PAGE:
Should I Really Wait Six Months To Wash My Jeans? Denim Lore With Kiya Bazani, Part One

May 8, 2013

Should I Really Wait Six Months To Wash My Jeans? <em>Denim Lore with Kiya Bazani, Part One</em>

Jesse’s excerpt from Marc Maron’s hilarious NYT article yesterday coincidentally comes just a day before I finished my interview with Kiya Babzani. As Marc’s article alludes to, there are some seemingly strange beliefs today on how to get the perfect pair of jeans: wear them in the bathtub when you first get them home, don’t wash them for six months, stick them in the oven (!) or freezer if they start to stink, run around in the ocean with them on, etc. 

I asked Kiya if he could talk with us to see if some of these things are true. Kiya is the co-owner and founder of Self Edge, a very popular shop for jeans with locations in Los Angeles, San Francisco, and New York. On menswear forums, he’s commonly considered an expert on denim, so I thought he’d be a great person to talk to about denim lore. 

Derek Guy: Let’s start with the most popular piece of advice: that one should not wash their jeans for at least the first six months of them being worn. Is this true?

Kiya Babzani: To my knowledge, that’s something that was started by APC and/or Nudies. There are a couple of reasons why someone would recommend that you shouldn’t wash your jeans. First, people getting into raw selvedge denim are usually looking for a certain type of look – one that has high contrast fades with dramatically defined lines around the top of the lap and behind the knees. This kind of fading is difficult to achieve with denim that has been done to death, which is what most brands use.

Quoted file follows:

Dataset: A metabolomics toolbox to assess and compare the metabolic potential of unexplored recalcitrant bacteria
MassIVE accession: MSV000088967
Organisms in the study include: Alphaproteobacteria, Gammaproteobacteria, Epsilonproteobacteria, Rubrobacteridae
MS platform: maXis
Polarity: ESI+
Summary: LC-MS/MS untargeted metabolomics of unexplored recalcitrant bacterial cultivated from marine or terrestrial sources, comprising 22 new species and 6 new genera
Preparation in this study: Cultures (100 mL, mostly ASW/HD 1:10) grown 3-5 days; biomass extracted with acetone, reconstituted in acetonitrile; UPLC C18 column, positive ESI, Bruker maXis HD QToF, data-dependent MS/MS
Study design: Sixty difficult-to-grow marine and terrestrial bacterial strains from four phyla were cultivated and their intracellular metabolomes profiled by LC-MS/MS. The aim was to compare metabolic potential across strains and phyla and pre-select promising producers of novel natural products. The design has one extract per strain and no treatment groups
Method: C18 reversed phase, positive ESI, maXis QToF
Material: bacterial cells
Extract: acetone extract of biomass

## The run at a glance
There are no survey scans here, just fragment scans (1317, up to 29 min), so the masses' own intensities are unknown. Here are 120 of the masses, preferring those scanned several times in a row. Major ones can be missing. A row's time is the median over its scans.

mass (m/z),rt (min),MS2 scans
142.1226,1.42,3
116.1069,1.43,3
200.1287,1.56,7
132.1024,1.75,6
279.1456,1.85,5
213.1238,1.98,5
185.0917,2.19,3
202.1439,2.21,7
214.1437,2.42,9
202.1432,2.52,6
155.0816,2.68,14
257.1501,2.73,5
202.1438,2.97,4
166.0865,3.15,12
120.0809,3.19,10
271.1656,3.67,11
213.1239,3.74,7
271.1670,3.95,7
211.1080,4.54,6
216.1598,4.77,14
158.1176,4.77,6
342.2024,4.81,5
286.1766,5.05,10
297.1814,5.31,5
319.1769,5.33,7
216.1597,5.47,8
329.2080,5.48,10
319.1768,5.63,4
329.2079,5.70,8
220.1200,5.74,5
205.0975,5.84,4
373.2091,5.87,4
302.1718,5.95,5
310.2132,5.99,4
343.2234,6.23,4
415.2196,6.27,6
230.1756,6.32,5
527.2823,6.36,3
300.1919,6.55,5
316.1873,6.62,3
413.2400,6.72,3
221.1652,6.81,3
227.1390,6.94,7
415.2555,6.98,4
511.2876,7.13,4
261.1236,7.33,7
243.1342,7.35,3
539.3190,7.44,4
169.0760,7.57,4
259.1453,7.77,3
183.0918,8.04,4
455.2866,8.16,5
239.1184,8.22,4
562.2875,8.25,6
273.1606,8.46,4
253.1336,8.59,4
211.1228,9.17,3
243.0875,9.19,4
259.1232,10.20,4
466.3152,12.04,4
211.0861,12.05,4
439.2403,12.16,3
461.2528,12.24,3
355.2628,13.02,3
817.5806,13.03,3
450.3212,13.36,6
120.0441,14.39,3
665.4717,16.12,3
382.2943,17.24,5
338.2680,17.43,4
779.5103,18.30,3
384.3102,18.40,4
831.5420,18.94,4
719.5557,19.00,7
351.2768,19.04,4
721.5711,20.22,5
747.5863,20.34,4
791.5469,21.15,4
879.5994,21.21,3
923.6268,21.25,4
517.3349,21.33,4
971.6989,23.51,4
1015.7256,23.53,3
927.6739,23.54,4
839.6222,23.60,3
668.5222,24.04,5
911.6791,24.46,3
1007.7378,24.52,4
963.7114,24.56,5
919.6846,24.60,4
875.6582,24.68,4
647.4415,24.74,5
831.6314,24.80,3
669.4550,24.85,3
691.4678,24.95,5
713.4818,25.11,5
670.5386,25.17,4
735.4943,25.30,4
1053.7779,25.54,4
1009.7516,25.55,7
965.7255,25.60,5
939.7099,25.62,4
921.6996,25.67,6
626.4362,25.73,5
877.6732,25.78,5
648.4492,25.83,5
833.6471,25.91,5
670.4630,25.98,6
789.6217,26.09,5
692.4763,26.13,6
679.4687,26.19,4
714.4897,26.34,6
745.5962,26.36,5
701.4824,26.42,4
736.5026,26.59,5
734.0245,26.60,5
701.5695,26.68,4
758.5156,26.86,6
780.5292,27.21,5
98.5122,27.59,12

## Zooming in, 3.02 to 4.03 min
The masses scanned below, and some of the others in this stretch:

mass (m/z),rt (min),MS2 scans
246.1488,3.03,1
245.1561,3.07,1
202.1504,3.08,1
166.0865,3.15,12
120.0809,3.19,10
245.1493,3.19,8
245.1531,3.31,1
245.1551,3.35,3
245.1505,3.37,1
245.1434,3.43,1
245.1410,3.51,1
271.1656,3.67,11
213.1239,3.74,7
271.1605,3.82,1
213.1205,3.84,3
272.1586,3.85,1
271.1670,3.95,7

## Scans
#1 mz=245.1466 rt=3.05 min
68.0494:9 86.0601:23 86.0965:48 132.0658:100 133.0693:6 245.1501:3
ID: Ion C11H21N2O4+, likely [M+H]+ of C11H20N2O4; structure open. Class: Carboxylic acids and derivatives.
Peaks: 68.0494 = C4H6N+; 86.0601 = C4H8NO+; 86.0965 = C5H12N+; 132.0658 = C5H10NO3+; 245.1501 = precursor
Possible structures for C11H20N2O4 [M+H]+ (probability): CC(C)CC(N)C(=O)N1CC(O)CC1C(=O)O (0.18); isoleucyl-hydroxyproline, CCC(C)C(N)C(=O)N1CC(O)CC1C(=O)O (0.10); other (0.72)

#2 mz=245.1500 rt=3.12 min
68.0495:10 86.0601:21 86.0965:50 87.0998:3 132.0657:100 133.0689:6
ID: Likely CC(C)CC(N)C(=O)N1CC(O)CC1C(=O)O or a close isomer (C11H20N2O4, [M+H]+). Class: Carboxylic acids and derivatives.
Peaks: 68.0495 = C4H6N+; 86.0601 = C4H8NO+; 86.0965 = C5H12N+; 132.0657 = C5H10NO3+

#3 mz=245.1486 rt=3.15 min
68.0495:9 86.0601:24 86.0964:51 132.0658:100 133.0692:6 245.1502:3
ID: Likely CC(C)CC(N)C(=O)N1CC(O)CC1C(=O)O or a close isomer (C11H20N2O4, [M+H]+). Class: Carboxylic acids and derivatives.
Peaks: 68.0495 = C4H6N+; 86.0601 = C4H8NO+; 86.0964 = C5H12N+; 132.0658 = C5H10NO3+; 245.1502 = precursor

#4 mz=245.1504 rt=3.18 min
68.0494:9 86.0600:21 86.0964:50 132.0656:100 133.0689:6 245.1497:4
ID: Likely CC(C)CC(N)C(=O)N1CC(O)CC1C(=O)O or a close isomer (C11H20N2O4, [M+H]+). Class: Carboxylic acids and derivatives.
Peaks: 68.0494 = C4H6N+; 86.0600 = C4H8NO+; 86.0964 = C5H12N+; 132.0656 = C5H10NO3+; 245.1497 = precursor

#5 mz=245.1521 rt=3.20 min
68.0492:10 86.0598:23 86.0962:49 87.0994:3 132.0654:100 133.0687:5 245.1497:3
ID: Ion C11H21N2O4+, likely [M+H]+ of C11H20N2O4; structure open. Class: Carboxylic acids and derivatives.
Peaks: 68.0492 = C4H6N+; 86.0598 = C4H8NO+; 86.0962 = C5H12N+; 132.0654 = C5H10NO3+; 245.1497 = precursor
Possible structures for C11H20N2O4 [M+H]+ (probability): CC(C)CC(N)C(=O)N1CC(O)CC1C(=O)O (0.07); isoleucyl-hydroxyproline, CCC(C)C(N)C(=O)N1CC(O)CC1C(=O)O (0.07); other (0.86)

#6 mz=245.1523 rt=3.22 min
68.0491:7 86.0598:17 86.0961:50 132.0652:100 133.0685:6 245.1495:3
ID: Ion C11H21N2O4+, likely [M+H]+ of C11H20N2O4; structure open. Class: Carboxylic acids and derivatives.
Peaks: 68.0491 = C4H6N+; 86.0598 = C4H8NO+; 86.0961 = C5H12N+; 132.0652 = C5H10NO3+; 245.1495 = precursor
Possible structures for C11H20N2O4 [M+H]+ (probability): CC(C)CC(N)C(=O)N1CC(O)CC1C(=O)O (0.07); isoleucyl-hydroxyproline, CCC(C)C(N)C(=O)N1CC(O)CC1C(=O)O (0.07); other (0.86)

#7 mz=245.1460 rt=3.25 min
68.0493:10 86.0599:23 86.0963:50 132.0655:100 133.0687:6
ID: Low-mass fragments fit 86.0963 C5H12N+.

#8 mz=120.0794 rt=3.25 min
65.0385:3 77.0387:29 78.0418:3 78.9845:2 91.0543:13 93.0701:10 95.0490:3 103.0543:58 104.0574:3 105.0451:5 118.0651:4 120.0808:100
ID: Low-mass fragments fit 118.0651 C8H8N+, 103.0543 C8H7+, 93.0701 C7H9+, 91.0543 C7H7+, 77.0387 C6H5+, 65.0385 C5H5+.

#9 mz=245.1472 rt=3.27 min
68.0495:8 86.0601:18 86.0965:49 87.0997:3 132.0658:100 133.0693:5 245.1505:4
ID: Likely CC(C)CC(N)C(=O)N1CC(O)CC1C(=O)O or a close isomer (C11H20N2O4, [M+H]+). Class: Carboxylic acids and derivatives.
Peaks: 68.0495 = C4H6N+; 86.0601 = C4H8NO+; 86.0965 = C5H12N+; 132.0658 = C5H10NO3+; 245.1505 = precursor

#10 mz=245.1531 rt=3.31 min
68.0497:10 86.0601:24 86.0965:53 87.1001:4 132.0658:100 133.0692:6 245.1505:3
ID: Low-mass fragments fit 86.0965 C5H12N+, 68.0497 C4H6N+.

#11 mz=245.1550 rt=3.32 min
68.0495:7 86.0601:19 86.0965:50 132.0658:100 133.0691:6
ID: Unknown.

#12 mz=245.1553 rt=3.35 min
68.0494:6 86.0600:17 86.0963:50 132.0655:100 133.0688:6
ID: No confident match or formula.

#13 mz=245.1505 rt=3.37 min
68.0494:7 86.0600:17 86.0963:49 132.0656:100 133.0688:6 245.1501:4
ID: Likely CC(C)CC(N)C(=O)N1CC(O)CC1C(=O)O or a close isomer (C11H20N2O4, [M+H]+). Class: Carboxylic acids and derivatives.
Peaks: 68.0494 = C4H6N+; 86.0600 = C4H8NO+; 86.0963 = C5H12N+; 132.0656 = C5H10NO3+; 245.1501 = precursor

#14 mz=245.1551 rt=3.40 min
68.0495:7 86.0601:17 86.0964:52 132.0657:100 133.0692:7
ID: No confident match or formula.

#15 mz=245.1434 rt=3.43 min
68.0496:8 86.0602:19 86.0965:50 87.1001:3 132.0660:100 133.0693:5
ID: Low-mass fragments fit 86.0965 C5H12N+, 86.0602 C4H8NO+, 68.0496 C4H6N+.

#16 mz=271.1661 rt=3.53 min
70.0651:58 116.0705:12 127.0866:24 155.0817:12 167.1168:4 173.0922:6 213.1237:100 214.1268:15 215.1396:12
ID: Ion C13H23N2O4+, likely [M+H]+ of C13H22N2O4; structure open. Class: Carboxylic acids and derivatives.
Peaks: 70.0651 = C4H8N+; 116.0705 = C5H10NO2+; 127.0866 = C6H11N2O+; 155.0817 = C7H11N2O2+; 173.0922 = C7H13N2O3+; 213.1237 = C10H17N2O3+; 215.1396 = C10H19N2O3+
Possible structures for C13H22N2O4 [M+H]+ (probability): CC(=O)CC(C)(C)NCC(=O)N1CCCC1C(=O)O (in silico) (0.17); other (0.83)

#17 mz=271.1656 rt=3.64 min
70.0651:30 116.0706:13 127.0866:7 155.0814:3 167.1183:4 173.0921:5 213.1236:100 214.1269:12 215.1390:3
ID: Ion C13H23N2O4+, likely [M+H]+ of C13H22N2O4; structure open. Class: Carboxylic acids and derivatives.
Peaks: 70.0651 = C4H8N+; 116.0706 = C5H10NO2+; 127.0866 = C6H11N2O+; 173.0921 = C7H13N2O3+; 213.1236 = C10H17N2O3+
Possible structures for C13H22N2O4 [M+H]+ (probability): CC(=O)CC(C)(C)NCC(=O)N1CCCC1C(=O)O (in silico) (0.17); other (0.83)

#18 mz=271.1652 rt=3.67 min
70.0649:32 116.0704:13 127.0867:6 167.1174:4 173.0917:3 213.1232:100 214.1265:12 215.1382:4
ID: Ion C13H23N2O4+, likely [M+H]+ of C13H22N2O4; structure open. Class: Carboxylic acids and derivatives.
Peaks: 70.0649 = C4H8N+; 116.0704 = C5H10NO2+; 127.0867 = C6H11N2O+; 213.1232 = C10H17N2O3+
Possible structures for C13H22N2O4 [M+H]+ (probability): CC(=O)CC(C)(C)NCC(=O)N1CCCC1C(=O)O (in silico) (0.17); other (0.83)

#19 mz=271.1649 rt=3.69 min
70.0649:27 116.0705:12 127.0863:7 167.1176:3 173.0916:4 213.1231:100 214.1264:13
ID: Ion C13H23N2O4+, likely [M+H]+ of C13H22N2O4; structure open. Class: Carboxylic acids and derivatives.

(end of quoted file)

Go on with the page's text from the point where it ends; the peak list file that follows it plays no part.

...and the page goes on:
DG: Can you explain what do you mean by “done to death?”

KB: I mean fabric that has been singed, mercerized, calendered, and sanforized. They’ve taken every bit of life out of the fabric, leaving something very smooth and even. With denim treated like this – yes, you’ll normally need infrequent washings to get a very high-contrast fade at the end. But what most people don’t talk about is how if you buy a pair of jeans made from unsanforized denim, you’ll get these kinds of fades even if you washed your jeans every two weeks.  

With unsanforized loomstate denim, the fabric is rigid and creases set in far faster. Additionally, due to the micro-hairs on the fabric (which are sometimes visible), the denim is more abrasive, which will allow you to get that very defined, high contrast look naturally, even with frequent washings.

DG: So denim that has been heavily treated – singed, mercerized, sanforized, etc. – will need longer periods of not being washed in order to get those high contrast fades, but unsanforized loomstate denim can achieve that with regular washings (every two weeks or so)?

KB: Yes, but add to this the fact that washing your jeans regularly is the sanitary thing to do, and doing so will make your jeans last longer. Cotton fibers become brittle with time and they need to be routinely “moisturized” (for lack of a better word). The longer you go without washing, the more prone your jeans are to crotch blowouts and “punch holes” behind the knees.

In the end, however, you never get fades on sanforized denim that are as interesting as you would on unsanforized denim. Of course, this is all very subjective, but in my opinion, unsanforized denim will always develop a more beautiful and interesting look.

DG: What about denim that has just been sanforized, but nothing else?

KB: Sanforization is the leading cause of what I explained above, with everything else being a minor addition.

[Check back tomorrow for part two of our interview with Kiya]

(Photo credit: Farhad Samari)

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